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Clinical and Research News
Major Depression May Be Relative of Bipolar Disorder
Psychiatric News
Volume 39 Number 14 page 24-24

Are major depressive disorder and bipolar disorder related? There are various reasons to think so. For instance, bipolar disorder is sometimes misdiagnosed as recurrent major depressive disorder. Bipolar disorder and severe major depression are also known to aggregate in families, and this overlap appears to be due to genetic factors.

And now still more reason to believe that major depression and bipolar disorder are related comes from a study conducted by Italian and American psychiatric researchers. It found that subjects with recurrent major depression experienced a substantial number of manic/hypomanic symptoms over their lifetimes.

The principal author of the study is Giovanni Cassano, M.D., director of the department of psychiatry, neurobiology, pharmacology, and biotechnology at the University of Pisa. Results of the study appeared in the July American Journal of Psychiatry.

Recruited to participate in the study were 117 patients with remitted recurrent major depression and 106 patients with bipolar I disorder. Patients in both groups included inpatients and outpatients from nine academic settings in Italy.

The investigators confirmed all of the subjects' diagnoses with the Mini International Neuropsychiatric Interview, a brief structured interview designed to diagnose Axis I disorders and antisocial personality disorder according to DSM-IV and ICD-10 criteria. The reliability of this instrument has proven to be excellent in multicenter clinical trials and in epidemiological and clinical studies.

The subjects were also given the Structured Clinical Interview for the Spectrum of Mood Disorders. It was developed by Italian and American psychiatrists, including several of the authors of this study, to assess subjects' lifetime symptoms, traits, and lifestyles that characterize threshold and subthreshold mood episodes as well as temperamental features related to mood dysregulation.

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First, the subjects with recurrent major depression reported that they had experienced a substantial number of manic or hypomanic symptoms over their lifetimes.

"The presence of a significant number of manic/hypomanic items in patients with recurrent major depression seems to challenge the traditional dichotomy of unipolar-bipolar disorder and bridges the gap between these two categories of mood disorders," the researchers stated in their study report.

Second, in both patients with recurrent major depression and patients with bipolar I disorder, the number of manic/hypomanic items reported was related to the number of depressive items reported, suggesting a link between the two.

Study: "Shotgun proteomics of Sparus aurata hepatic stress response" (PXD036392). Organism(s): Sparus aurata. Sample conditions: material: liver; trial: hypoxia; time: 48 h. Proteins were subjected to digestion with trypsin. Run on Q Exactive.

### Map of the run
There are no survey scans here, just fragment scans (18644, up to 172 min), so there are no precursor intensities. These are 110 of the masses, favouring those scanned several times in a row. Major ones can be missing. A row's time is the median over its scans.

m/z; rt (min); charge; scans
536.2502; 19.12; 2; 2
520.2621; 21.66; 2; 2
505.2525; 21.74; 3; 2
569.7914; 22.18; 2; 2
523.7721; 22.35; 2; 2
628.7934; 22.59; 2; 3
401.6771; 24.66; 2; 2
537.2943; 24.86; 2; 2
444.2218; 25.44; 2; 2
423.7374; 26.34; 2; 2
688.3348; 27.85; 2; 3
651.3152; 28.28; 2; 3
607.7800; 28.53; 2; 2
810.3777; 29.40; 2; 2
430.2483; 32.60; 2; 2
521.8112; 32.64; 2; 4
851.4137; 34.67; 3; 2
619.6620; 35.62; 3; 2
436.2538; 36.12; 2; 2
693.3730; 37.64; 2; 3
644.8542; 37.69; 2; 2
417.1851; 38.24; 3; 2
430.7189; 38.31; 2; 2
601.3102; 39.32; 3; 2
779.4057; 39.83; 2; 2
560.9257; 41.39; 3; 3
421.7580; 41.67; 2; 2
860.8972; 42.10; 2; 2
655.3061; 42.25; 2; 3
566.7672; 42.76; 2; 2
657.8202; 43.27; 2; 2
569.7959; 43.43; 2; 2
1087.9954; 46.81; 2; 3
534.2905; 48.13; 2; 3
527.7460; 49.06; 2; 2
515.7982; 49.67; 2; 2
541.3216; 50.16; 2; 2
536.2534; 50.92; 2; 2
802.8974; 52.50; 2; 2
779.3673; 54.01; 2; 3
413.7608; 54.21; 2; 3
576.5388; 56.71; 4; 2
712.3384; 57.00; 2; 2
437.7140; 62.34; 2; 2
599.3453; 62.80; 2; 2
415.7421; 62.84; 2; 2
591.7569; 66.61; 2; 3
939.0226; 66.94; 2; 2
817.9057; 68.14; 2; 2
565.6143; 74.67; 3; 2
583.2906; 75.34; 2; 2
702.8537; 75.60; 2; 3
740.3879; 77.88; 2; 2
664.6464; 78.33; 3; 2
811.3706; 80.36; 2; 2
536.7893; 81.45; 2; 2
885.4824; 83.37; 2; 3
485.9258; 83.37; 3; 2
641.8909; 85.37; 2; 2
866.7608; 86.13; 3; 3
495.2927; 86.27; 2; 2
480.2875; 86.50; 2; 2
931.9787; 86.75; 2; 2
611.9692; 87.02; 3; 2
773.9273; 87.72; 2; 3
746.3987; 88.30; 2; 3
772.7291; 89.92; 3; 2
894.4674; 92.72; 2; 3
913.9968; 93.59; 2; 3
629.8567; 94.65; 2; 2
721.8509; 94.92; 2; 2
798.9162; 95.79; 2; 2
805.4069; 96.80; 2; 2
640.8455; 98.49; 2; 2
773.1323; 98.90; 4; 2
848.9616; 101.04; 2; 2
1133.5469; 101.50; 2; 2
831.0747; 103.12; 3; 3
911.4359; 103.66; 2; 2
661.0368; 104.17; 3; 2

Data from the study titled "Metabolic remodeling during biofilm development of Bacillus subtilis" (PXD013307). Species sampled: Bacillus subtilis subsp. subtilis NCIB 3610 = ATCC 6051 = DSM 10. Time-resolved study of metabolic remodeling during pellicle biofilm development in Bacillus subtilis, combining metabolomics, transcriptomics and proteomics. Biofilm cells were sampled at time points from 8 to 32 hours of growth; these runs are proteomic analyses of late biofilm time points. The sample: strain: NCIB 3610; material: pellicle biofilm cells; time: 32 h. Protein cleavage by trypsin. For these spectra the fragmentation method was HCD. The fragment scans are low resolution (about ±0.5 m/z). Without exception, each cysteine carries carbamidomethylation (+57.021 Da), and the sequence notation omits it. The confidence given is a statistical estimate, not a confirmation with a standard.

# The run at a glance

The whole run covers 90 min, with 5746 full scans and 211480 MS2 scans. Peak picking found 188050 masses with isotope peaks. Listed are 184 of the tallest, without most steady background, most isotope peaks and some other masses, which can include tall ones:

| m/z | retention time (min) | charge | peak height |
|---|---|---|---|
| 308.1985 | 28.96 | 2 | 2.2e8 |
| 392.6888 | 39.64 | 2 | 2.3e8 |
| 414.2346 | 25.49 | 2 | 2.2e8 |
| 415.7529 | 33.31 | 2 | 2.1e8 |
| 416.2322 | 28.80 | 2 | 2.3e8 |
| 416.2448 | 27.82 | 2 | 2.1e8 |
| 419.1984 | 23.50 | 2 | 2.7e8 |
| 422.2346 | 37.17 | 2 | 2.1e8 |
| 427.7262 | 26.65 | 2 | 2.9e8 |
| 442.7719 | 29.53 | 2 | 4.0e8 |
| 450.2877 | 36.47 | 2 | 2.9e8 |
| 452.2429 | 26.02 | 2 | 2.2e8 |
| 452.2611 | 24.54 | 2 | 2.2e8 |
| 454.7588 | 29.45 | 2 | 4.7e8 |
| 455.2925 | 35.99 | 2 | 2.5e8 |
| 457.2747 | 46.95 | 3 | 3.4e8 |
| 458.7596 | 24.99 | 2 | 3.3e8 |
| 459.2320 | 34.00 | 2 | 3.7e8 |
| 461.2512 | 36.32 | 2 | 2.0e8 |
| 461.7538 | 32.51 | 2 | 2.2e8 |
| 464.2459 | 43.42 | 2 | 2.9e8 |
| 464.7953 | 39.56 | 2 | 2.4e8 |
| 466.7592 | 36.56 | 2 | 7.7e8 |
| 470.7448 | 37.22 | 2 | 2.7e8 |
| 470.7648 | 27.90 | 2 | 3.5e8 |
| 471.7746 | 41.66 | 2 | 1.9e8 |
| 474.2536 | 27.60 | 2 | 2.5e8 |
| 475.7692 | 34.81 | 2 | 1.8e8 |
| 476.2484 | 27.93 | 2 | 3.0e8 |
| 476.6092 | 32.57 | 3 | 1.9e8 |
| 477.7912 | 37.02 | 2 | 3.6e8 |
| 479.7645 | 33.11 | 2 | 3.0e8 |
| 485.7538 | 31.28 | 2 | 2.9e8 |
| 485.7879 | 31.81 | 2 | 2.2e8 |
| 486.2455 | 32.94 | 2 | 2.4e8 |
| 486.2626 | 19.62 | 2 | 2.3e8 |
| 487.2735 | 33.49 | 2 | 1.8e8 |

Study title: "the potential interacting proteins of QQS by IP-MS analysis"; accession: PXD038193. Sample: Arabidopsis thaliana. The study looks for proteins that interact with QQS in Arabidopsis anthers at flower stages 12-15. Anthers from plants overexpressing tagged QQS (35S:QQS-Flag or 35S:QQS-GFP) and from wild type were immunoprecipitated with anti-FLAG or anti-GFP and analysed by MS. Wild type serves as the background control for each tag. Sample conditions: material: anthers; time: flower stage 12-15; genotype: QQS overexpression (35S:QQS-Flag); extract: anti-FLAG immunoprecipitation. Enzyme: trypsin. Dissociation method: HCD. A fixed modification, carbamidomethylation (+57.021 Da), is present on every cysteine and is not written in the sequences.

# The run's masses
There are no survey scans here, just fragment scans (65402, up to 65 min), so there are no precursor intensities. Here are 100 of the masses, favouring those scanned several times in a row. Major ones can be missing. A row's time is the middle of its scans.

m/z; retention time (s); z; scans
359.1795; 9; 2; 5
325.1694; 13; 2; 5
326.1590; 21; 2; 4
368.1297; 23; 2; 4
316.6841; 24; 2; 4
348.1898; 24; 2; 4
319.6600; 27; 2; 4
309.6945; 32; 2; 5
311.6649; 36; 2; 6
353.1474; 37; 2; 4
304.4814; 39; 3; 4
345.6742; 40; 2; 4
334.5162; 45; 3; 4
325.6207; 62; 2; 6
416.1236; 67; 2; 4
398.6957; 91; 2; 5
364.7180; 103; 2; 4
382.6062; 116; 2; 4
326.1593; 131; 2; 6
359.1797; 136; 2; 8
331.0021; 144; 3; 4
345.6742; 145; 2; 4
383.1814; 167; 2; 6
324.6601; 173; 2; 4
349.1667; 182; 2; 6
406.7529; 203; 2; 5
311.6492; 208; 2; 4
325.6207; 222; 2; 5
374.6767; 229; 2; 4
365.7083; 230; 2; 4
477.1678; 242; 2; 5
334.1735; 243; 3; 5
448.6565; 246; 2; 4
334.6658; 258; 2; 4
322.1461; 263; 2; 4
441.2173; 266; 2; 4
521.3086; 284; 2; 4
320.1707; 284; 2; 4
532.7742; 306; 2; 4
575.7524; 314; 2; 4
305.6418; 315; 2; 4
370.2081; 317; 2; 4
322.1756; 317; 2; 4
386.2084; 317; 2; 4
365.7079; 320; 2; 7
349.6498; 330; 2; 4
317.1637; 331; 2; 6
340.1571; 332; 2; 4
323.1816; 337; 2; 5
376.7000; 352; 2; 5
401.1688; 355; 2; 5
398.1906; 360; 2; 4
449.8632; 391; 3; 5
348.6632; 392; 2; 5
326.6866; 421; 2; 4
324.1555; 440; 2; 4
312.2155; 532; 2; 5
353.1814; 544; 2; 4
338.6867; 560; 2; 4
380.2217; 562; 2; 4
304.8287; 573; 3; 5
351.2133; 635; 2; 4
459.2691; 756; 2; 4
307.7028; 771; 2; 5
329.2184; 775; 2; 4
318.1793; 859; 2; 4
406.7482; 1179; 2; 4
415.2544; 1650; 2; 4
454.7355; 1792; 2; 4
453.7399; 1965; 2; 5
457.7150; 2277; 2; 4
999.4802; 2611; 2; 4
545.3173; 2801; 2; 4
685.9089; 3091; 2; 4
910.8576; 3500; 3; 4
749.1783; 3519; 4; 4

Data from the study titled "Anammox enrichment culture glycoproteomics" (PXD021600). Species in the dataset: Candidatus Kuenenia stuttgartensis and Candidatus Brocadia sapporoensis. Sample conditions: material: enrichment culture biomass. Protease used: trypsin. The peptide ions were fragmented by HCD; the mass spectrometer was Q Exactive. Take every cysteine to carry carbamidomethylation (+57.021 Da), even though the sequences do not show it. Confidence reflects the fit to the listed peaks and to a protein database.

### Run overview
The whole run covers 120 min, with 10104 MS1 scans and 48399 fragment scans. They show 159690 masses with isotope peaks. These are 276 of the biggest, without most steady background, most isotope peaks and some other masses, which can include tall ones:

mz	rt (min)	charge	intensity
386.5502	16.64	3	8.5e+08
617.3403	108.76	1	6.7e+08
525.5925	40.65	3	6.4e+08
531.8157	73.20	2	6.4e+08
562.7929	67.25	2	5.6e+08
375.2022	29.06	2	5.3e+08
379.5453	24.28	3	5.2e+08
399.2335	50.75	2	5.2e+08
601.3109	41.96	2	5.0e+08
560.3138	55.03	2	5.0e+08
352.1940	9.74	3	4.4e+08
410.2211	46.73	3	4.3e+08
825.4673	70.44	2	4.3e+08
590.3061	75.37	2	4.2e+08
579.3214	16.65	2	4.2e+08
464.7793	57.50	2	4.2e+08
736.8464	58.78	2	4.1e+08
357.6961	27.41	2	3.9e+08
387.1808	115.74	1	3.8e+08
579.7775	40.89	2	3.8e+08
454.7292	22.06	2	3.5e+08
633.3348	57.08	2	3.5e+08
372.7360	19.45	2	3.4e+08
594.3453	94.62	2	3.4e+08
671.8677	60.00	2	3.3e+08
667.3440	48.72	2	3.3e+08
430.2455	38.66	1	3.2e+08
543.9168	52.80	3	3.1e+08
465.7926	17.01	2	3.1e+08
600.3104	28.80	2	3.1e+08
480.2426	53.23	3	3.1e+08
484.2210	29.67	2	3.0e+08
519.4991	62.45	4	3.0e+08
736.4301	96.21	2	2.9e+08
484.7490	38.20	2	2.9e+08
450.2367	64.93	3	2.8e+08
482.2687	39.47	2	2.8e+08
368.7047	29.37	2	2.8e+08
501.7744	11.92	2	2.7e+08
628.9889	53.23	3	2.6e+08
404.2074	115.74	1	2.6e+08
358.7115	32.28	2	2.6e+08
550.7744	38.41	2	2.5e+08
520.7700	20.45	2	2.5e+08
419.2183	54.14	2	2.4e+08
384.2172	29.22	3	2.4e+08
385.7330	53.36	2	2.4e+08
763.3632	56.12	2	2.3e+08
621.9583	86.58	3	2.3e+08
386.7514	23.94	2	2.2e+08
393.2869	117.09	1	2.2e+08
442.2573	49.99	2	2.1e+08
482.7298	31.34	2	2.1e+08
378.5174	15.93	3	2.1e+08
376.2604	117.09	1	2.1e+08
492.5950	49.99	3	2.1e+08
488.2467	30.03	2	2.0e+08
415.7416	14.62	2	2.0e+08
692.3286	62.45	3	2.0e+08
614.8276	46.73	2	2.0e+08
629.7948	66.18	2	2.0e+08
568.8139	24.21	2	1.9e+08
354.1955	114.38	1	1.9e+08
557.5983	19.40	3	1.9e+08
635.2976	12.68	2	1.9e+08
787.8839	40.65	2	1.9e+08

And finally, the more manic/hypomanic items that the recurrent major depression subjects reported, the greater the likelihood that they also reported having suicidal ideas or paranoid or delusional thoughts, such as" feeling as if others were causing all of your problems,"" feeling surrounded by hostility," or "everyone is talking about you," at some point in their lives.

"This latter result," the researchers wrote," corroborates the observation that the presence of even mild manic symptoms may change a depressive presentation into a mixed presentation and increase the likelihood of psychotic symptoms."

These results imply, said the researchers, that major depression and bipolar disorder are related and that the psychiatric field "would benefit from a unitary and continuous approach to the assessment of both manic/hypomanic and depressive symptoms."

Or as Cassano told Psychiatric News, the results "provide evidence that a substantial proportion of patients with unipolar depression experience manic/hypomanic symptoms during their lifetime and that these symptoms are associated with a more negative prognosis (suicidality, paranoid ideation). Because this association is similar to the one found in bipolar patients, we conclude that unipolar and bipolar disorders are not two discrete entities, but should be considered a unitary phenomenon, to be studied using a longitudinal perspective."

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When asked about the clinical implications of the results, Cassano said," The assessment of manic-hypomanic symptoms in so-called unipolar patients is probably important in predicting a poorer prognosis. A large clinical trial is under way in Pittsburgh and Pisa to determine whether manic/hypomanic symptoms in unipolar patients characterize a distinct phenotype showing a differential response to treatment with SSRI, interpersonal therapy, or a combination of the two."

David Kupfer, M.D., chair of psychiatry at the University of Pittsburgh and one of the study authors, told Psychiatric News, "The implications of this research for clinical psychiatrists are important since many difficult-to-treat patients are difficult because they have a `dose' of unipolar and bipolar features. While they are often diagnosed with non-bipolar depression, there is a significant degree of subsyndromal lifetime bipolar features that reduce the usual level of therapeutic responsiveness that can be expected with SSRI or other interventions used to treat depression. This may also be true in those individuals who do not respond to targeted psychotherapy alone (interpersonal therapy or cognitive behavioral therapy). Many of these individuals may require treatment sequencing or combination treatments to achieve full recovery."

The study, "The Mood Spectrum in Unipolar and Bipolar Disorder: Arguments for a Unitary Approach," is posted online at<http://ajp.psychiatryonline.org/cgi/content/full/161/7/1264>.

Am J Psychiatry20041611264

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